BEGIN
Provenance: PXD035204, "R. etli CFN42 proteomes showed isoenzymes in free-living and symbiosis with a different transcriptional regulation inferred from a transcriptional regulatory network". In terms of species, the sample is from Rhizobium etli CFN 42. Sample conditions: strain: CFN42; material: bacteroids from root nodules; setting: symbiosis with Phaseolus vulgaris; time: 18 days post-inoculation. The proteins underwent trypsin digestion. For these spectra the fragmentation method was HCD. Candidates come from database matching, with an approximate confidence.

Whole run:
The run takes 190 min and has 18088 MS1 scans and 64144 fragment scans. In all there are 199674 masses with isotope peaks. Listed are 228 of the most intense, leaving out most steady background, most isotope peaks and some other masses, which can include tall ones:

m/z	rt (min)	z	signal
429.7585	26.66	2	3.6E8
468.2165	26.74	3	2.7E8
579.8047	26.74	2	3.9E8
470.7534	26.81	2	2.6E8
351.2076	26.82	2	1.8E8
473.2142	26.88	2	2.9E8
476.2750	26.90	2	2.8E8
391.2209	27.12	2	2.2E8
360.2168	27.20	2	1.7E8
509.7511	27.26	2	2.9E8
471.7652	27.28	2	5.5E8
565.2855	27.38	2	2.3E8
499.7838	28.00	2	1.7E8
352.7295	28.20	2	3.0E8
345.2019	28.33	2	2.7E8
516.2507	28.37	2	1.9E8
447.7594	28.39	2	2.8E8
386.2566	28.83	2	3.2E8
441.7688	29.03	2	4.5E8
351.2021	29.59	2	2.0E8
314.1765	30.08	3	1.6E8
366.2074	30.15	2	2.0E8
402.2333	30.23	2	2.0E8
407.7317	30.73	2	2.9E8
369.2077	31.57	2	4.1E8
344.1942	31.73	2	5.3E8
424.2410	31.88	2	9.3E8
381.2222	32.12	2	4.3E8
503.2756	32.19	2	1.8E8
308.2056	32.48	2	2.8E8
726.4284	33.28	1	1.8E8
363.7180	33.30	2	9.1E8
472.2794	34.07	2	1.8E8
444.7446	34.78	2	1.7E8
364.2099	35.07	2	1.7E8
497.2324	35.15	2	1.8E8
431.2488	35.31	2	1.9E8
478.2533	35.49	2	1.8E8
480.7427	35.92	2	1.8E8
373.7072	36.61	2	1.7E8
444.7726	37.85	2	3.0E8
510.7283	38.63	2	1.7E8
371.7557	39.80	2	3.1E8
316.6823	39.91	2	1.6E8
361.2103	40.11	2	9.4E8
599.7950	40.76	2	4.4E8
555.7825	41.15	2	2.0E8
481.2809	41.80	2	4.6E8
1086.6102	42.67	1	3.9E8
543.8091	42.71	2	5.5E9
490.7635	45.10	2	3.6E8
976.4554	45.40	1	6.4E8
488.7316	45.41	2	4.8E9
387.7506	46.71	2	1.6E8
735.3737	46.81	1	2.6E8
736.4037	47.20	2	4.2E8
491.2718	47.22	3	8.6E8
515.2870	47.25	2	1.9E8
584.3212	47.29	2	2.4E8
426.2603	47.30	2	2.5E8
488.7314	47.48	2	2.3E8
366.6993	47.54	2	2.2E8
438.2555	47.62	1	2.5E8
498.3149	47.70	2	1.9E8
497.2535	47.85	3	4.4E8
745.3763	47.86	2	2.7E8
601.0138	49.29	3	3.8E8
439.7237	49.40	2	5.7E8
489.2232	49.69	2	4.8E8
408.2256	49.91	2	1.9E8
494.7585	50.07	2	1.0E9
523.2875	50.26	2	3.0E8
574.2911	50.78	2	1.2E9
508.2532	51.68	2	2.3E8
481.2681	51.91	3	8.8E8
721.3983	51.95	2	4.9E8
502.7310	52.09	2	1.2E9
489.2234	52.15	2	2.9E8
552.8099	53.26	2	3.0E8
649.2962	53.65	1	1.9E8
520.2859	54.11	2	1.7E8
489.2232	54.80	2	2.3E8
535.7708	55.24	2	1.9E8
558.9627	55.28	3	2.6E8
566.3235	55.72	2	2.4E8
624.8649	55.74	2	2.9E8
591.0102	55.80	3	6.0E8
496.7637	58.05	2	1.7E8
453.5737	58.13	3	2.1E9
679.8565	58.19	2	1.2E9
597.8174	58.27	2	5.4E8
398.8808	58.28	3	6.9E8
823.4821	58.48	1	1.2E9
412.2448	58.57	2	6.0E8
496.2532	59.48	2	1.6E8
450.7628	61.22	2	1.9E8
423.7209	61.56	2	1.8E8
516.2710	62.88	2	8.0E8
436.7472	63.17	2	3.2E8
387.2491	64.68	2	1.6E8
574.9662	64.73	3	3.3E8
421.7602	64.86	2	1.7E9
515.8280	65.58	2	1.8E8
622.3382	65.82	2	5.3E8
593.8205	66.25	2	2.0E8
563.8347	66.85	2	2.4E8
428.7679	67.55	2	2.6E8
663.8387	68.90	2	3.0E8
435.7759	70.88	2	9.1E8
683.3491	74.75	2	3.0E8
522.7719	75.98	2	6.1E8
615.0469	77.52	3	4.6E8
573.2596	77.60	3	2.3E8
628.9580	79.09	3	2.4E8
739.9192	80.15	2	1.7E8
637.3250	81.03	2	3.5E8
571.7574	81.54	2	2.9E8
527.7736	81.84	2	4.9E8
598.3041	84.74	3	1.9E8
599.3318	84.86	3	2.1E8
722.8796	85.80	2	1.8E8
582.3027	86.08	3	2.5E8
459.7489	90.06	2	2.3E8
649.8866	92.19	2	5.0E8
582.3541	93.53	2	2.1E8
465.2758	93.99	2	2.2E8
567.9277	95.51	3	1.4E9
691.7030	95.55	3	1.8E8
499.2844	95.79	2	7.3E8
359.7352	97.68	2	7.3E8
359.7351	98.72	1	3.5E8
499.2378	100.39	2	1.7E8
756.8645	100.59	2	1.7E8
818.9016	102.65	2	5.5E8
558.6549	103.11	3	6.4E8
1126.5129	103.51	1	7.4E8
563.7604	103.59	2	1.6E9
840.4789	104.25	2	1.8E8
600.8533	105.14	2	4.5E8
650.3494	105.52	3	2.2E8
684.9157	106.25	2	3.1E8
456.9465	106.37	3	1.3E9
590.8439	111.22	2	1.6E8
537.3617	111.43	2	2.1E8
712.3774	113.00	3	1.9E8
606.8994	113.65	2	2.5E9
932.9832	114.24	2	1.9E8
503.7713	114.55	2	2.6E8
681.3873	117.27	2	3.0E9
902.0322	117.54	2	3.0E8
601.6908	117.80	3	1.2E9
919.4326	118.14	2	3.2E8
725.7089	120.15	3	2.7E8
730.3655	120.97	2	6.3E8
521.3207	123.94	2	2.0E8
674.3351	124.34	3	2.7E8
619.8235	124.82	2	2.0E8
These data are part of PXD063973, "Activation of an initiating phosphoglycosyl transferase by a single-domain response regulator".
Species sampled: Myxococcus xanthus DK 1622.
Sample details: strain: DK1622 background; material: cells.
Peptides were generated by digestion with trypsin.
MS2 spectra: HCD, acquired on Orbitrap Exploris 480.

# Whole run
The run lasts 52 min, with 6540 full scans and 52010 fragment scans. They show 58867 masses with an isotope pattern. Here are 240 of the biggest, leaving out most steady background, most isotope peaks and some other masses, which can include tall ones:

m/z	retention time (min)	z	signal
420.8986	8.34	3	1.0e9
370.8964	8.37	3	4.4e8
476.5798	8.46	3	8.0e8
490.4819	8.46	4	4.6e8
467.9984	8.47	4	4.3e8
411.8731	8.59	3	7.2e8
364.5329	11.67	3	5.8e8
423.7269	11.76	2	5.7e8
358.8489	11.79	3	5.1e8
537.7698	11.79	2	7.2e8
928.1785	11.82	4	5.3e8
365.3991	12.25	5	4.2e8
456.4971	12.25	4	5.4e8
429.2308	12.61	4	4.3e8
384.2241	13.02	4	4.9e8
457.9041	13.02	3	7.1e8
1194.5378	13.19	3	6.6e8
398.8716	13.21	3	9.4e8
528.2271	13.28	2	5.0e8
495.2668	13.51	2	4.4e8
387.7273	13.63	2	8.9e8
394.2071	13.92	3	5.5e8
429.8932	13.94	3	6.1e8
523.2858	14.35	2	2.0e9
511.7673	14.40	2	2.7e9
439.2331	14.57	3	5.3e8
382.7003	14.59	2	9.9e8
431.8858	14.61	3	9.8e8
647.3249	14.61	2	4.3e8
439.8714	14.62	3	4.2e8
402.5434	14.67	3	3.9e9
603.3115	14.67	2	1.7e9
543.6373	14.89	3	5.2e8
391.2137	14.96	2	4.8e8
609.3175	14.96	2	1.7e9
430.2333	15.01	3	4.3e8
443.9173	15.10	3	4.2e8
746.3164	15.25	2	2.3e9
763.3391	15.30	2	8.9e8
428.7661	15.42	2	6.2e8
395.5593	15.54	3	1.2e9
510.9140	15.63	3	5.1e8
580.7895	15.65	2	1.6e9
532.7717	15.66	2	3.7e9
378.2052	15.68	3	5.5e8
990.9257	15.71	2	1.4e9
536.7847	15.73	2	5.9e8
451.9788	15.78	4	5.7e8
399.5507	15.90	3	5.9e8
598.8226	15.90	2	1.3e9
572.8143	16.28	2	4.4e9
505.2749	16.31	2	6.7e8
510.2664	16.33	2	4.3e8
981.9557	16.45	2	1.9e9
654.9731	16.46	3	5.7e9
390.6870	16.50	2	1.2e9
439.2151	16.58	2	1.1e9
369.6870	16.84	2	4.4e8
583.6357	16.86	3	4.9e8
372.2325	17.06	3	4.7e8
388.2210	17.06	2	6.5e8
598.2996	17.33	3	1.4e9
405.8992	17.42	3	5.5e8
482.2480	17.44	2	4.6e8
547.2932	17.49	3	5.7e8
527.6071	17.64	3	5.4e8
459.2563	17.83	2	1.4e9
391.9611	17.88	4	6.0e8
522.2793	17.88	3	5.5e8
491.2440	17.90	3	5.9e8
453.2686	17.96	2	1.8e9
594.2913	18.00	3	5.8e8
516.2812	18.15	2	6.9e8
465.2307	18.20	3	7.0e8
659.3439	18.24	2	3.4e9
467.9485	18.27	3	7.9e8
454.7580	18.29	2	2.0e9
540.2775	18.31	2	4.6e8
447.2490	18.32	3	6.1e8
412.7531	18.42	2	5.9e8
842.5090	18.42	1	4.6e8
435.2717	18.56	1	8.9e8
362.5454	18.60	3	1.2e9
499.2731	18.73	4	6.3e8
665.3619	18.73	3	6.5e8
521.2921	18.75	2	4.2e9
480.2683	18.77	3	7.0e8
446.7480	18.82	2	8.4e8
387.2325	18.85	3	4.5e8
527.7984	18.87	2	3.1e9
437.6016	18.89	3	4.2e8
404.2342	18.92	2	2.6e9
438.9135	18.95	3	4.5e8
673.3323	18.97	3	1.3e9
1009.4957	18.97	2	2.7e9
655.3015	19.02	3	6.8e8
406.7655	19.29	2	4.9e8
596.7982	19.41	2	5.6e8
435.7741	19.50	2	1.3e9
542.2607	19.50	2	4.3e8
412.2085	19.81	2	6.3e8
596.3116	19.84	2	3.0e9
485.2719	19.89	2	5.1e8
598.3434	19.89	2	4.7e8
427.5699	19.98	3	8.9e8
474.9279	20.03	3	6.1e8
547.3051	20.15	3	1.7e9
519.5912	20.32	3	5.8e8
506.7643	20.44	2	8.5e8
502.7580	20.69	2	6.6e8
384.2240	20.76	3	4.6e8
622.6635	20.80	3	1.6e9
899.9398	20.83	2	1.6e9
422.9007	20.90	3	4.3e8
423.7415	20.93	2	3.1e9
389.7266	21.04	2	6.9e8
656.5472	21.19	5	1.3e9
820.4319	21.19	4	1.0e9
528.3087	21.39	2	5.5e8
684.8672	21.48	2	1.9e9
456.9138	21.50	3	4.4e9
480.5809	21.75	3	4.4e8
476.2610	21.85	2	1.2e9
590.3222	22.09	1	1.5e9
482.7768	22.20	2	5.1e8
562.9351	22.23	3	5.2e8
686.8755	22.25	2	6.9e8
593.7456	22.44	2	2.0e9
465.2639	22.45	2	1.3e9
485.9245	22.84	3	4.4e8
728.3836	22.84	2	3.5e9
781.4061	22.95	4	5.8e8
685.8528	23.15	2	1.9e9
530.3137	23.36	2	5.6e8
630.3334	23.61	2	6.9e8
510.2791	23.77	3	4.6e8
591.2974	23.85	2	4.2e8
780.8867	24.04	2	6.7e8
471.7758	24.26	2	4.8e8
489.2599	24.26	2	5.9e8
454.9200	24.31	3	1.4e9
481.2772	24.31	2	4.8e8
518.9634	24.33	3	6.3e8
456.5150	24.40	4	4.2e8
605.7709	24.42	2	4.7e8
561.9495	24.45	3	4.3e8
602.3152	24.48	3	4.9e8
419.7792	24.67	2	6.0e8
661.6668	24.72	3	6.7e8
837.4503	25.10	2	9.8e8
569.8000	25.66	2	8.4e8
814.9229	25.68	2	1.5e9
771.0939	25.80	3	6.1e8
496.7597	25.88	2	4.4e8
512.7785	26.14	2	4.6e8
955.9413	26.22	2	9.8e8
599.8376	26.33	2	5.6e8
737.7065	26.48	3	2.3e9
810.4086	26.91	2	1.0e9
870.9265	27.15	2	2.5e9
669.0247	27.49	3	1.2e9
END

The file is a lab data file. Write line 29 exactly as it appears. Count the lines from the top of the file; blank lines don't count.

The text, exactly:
369.2077	31.57	2	4.1E8